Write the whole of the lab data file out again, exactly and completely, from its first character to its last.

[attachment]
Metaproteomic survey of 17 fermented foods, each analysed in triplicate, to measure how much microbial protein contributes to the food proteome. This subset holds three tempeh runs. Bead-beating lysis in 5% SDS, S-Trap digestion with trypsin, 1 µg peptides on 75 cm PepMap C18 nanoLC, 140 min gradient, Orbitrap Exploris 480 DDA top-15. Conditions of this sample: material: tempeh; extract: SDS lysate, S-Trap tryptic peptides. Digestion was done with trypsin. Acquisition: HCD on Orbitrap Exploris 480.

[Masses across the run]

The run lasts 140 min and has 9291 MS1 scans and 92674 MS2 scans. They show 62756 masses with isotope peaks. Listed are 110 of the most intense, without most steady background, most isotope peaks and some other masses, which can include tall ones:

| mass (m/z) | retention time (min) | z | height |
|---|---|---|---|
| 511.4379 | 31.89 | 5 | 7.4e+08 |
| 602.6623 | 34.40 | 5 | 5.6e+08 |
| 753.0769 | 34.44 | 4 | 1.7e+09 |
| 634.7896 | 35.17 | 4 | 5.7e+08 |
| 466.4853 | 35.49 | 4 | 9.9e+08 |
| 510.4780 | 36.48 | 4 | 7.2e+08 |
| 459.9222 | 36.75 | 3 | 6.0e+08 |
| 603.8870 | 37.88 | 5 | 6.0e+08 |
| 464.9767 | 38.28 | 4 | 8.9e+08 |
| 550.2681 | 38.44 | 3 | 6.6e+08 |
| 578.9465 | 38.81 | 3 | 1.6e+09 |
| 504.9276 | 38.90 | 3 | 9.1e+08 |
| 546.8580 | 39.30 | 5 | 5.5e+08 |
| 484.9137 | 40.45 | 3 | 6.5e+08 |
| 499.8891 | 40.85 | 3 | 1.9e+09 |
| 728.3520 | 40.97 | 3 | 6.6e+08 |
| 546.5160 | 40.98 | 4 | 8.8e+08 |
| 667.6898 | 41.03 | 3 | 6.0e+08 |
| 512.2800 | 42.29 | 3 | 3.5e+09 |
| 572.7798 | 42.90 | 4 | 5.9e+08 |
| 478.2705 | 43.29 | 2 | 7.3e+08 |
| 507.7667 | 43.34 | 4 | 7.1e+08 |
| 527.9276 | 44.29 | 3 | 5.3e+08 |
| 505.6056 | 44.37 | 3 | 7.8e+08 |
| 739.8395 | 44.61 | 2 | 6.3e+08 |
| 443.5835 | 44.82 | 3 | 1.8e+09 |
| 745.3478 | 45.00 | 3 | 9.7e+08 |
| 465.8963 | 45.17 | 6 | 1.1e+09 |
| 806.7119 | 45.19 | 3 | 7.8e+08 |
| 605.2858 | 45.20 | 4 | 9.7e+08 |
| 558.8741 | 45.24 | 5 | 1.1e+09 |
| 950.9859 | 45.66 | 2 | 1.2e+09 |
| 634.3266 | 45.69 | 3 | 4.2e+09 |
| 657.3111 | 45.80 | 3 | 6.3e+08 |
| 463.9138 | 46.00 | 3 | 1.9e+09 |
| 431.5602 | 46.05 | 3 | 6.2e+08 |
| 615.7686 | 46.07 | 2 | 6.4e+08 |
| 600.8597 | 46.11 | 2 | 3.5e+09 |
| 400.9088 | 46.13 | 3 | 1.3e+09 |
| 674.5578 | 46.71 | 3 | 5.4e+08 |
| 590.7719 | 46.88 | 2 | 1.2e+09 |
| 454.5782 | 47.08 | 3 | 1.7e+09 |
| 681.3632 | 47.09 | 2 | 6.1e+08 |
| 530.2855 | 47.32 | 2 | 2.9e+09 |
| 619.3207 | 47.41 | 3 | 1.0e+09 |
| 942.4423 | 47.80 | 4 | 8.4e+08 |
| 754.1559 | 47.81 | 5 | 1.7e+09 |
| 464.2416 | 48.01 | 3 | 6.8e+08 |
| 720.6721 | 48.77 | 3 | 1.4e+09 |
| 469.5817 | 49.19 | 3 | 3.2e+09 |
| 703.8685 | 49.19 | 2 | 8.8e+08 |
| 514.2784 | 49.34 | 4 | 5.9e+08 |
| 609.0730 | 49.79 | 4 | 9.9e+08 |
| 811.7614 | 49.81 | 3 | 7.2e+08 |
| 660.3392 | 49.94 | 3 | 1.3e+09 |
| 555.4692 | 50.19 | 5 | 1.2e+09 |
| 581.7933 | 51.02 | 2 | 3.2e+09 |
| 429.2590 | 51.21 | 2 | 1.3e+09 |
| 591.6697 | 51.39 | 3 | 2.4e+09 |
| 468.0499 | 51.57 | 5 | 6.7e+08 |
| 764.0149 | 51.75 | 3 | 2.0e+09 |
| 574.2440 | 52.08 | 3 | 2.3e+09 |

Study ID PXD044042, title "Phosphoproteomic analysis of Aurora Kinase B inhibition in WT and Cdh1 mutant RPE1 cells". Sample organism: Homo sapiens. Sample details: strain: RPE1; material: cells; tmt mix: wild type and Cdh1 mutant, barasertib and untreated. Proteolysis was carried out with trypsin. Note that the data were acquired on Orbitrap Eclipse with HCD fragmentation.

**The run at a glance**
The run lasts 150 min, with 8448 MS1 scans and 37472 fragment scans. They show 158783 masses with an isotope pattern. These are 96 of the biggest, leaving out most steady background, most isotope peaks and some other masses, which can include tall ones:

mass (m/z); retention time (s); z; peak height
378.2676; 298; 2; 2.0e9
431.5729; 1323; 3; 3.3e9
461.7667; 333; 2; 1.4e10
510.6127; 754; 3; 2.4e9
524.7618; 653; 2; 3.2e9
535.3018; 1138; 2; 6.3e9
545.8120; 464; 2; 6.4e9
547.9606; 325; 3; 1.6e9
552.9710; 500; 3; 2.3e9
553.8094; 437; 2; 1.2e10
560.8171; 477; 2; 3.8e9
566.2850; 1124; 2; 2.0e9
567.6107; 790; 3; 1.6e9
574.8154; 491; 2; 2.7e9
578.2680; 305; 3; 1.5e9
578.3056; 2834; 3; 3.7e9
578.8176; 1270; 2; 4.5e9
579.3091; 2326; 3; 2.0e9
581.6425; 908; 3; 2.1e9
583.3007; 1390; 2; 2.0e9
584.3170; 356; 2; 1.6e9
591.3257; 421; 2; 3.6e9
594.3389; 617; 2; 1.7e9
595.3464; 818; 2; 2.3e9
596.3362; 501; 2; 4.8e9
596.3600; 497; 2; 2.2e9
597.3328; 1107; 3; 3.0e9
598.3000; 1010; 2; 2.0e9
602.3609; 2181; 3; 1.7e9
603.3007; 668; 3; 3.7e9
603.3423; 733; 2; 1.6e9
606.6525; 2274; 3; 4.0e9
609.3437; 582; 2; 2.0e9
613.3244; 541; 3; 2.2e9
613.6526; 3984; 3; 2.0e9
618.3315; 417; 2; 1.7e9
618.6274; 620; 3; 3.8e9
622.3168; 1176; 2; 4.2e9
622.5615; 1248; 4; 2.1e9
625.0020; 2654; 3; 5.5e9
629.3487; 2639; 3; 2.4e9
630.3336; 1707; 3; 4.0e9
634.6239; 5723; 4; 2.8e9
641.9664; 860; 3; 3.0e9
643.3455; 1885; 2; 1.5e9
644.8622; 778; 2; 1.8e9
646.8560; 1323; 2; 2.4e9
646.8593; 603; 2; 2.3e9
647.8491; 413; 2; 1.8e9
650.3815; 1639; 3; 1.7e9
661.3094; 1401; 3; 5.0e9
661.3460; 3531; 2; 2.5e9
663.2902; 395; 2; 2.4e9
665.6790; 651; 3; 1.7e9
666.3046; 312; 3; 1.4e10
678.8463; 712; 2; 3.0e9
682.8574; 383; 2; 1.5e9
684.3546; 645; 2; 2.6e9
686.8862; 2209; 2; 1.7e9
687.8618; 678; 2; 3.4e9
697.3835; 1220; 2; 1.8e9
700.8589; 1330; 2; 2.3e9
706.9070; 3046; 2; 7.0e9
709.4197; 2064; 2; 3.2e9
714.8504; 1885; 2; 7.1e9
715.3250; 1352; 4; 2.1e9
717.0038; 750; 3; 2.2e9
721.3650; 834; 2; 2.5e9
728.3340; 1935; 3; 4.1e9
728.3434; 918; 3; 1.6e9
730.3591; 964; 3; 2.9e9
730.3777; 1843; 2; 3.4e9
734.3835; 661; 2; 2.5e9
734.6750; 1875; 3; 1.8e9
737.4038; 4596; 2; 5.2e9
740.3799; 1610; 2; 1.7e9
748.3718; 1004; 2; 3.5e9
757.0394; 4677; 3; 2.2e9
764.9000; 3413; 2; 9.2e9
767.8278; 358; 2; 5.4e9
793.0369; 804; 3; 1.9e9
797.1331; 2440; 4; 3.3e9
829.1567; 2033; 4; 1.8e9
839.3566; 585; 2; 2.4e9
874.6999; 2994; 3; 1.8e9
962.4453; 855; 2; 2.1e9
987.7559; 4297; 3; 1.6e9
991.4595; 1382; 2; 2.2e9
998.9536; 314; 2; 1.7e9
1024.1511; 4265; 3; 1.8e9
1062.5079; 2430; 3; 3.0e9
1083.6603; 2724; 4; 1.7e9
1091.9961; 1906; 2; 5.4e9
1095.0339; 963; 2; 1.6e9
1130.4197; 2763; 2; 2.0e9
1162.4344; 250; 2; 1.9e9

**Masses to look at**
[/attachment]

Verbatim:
Metaproteomic survey of 17 fermented foods, each analysed in triplicate, to measure how much microbial protein contributes to the food proteome. This subset holds three tempeh runs. Bead-beating lysis in 5% SDS, S-Trap digestion with trypsin, 1 µg peptides on 75 cm PepMap C18 nanoLC, 140 min gradient, Orbitrap Exploris 480 DDA top-15. Conditions of this sample: material: tempeh; extract: SDS lysate, S-Trap tryptic peptides. Digestion was done with trypsin. Acquisition: HCD on Orbitrap Exploris 480.

[Masses across the run]

The run lasts 140 min and has 9291 MS1 scans and 92674 MS2 scans. They show 62756 masses with isotope peaks. Listed are 110 of the most intense, without most steady background, most isotope peaks and some other masses, which can include tall ones:

| mass (m/z) | retention time (min) | z | height |
|---|---|---|---|
| 511.4379 | 31.89 | 5 | 7.4e+08 |
| 602.6623 | 34.40 | 5 | 5.6e+08 |
| 753.0769 | 34.44 | 4 | 1.7e+09 |
| 634.7896 | 35.17 | 4 | 5.7e+08 |
| 466.4853 | 35.49 | 4 | 9.9e+08 |
| 510.4780 | 36.48 | 4 | 7.2e+08 |
| 459.9222 | 36.75 | 3 | 6.0e+08 |
| 603.8870 | 37.88 | 5 | 6.0e+08 |
| 464.9767 | 38.28 | 4 | 8.9e+08 |
| 550.2681 | 38.44 | 3 | 6.6e+08 |
| 578.9465 | 38.81 | 3 | 1.6e+09 |
| 504.9276 | 38.90 | 3 | 9.1e+08 |
| 546.8580 | 39.30 | 5 | 5.5e+08 |
| 484.9137 | 40.45 | 3 | 6.5e+08 |
| 499.8891 | 40.85 | 3 | 1.9e+09 |
| 728.3520 | 40.97 | 3 | 6.6e+08 |
| 546.5160 | 40.98 | 4 | 8.8e+08 |
| 667.6898 | 41.03 | 3 | 6.0e+08 |
| 512.2800 | 42.29 | 3 | 3.5e+09 |
| 572.7798 | 42.90 | 4 | 5.9e+08 |
| 478.2705 | 43.29 | 2 | 7.3e+08 |
| 507.7667 | 43.34 | 4 | 7.1e+08 |
| 527.9276 | 44.29 | 3 | 5.3e+08 |
| 505.6056 | 44.37 | 3 | 7.8e+08 |
| 739.8395 | 44.61 | 2 | 6.3e+08 |
| 443.5835 | 44.82 | 3 | 1.8e+09 |
| 745.3478 | 45.00 | 3 | 9.7e+08 |
| 465.8963 | 45.17 | 6 | 1.1e+09 |
| 806.7119 | 45.19 | 3 | 7.8e+08 |
| 605.2858 | 45.20 | 4 | 9.7e+08 |
| 558.8741 | 45.24 | 5 | 1.1e+09 |
| 950.9859 | 45.66 | 2 | 1.2e+09 |
| 634.3266 | 45.69 | 3 | 4.2e+09 |
| 657.3111 | 45.80 | 3 | 6.3e+08 |
| 463.9138 | 46.00 | 3 | 1.9e+09 |
| 431.5602 | 46.05 | 3 | 6.2e+08 |
| 615.7686 | 46.07 | 2 | 6.4e+08 |
| 600.8597 | 46.11 | 2 | 3.5e+09 |
| 400.9088 | 46.13 | 3 | 1.3e+09 |
| 674.5578 | 46.71 | 3 | 5.4e+08 |
| 590.7719 | 46.88 | 2 | 1.2e+09 |
| 454.5782 | 47.08 | 3 | 1.7e+09 |
| 681.3632 | 47.09 | 2 | 6.1e+08 |
| 530.2855 | 47.32 | 2 | 2.9e+09 |
| 619.3207 | 47.41 | 3 | 1.0e+09 |
| 942.4423 | 47.80 | 4 | 8.4e+08 |
| 754.1559 | 47.81 | 5 | 1.7e+09 |
| 464.2416 | 48.01 | 3 | 6.8e+08 |
| 720.6721 | 48.77 | 3 | 1.4e+09 |
| 469.5817 | 49.19 | 3 | 3.2e+09 |
| 703.8685 | 49.19 | 2 | 8.8e+08 |
| 514.2784 | 49.34 | 4 | 5.9e+08 |
| 609.0730 | 49.79 | 4 | 9.9e+08 |
| 811.7614 | 49.81 | 3 | 7.2e+08 |
| 660.3392 | 49.94 | 3 | 1.3e+09 |
| 555.4692 | 50.19 | 5 | 1.2e+09 |
| 581.7933 | 51.02 | 2 | 3.2e+09 |
| 429.2590 | 51.21 | 2 | 1.3e+09 |
| 591.6697 | 51.39 | 3 | 2.4e+09 |
| 468.0499 | 51.57 | 5 | 6.7e+08 |
| 764.0149 | 51.75 | 3 | 2.0e+09 |
| 574.2440 | 52.08 | 3 | 2.3e+09 |

Study ID PXD044042, title "Phosphoproteomic analysis of Aurora Kinase B inhibition in WT and Cdh1 mutant RPE1 cells". Sample organism: Homo sapiens. Sample details: strain: RPE1; material: cells; tmt mix: wild type and Cdh1 mutant, barasertib and untreated. Proteolysis was carried out with trypsin. Note that the data were acquired on Orbitrap Eclipse with HCD fragmentation.

**The run at a glance**
The run lasts 150 min, with 8448 MS1 scans and 37472 fragment scans. They show 158783 masses with an isotope pattern. These are 96 of the biggest, leaving out most steady background, most isotope peaks and some other masses, which can include tall ones:

mass (m/z); retention time (s); z; peak height
378.2676; 298; 2; 2.0e9
431.5729; 1323; 3; 3.3e9
461.7667; 333; 2; 1.4e10
510.6127; 754; 3; 2.4e9
524.7618; 653; 2; 3.2e9
535.3018; 1138; 2; 6.3e9
545.8120; 464; 2; 6.4e9
547.9606; 325; 3; 1.6e9
552.9710; 500; 3; 2.3e9
553.8094; 437; 2; 1.2e10
560.8171; 477; 2; 3.8e9
566.2850; 1124; 2; 2.0e9
567.6107; 790; 3; 1.6e9
574.8154; 491; 2; 2.7e9
578.2680; 305; 3; 1.5e9
578.3056; 2834; 3; 3.7e9
578.8176; 1270; 2; 4.5e9
579.3091; 2326; 3; 2.0e9
581.6425; 908; 3; 2.1e9
583.3007; 1390; 2; 2.0e9
584.3170; 356; 2; 1.6e9
591.3257; 421; 2; 3.6e9
594.3389; 617; 2; 1.7e9
595.3464; 818; 2; 2.3e9
596.3362; 501; 2; 4.8e9
596.3600; 497; 2; 2.2e9
597.3328; 1107; 3; 3.0e9
598.3000; 1010; 2; 2.0e9
602.3609; 2181; 3; 1.7e9
603.3007; 668; 3; 3.7e9
603.3423; 733; 2; 1.6e9
606.6525; 2274; 3; 4.0e9
609.3437; 582; 2; 2.0e9
613.3244; 541; 3; 2.2e9
613.6526; 3984; 3; 2.0e9
618.3315; 417; 2; 1.7e9
618.6274; 620; 3; 3.8e9
622.3168; 1176; 2; 4.2e9
622.5615; 1248; 4; 2.1e9
625.0020; 2654; 3; 5.5e9
629.3487; 2639; 3; 2.4e9
630.3336; 1707; 3; 4.0e9
634.6239; 5723; 4; 2.8e9
641.9664; 860; 3; 3.0e9
643.3455; 1885; 2; 1.5e9
644.8622; 778; 2; 1.8e9
646.8560; 1323; 2; 2.4e9
646.8593; 603; 2; 2.3e9
647.8491; 413; 2; 1.8e9
650.3815; 1639; 3; 1.7e9
661.3094; 1401; 3; 5.0e9
661.3460; 3531; 2; 2.5e9
663.2902; 395; 2; 2.4e9
665.6790; 651; 3; 1.7e9
666.3046; 312; 3; 1.4e10
678.8463; 712; 2; 3.0e9
682.8574; 383; 2; 1.5e9
684.3546; 645; 2; 2.6e9
686.8862; 2209; 2; 1.7e9
687.8618; 678; 2; 3.4e9
697.3835; 1220; 2; 1.8e9
700.8589; 1330; 2; 2.3e9
706.9070; 3046; 2; 7.0e9
709.4197; 2064; 2; 3.2e9
714.8504; 1885; 2; 7.1e9
715.3250; 1352; 4; 2.1e9
717.0038; 750; 3; 2.2e9
721.3650; 834; 2; 2.5e9
728.3340; 1935; 3; 4.1e9
728.3434; 918; 3; 1.6e9
730.3591; 964; 3; 2.9e9
730.3777; 1843; 2; 3.4e9
734.3835; 661; 2; 2.5e9
734.6750; 1875; 3; 1.8e9
737.4038; 4596; 2; 5.2e9
740.3799; 1610; 2; 1.7e9
748.3718; 1004; 2; 3.5e9
757.0394; 4677; 3; 2.2e9
764.9000; 3413; 2; 9.2e9
767.8278; 358; 2; 5.4e9
793.0369; 804; 3; 1.9e9
797.1331; 2440; 4; 3.3e9
829.1567; 2033; 4; 1.8e9
839.3566; 585; 2; 2.4e9
874.6999; 2994; 3; 1.8e9
962.4453; 855; 2; 2.1e9
987.7559; 4297; 3; 1.6e9
991.4595; 1382; 2; 2.2e9
998.9536; 314; 2; 1.7e9
1024.1511; 4265; 3; 1.8e9
1062.5079; 2430; 3; 3.0e9
1083.6603; 2724; 4; 1.7e9
1091.9961; 1906; 2; 5.4e9
1095.0339; 963; 2; 1.6e9
1130.4197; 2763; 2; 2.0e9
1162.4344; 250; 2; 1.9e9

**Masses to look at**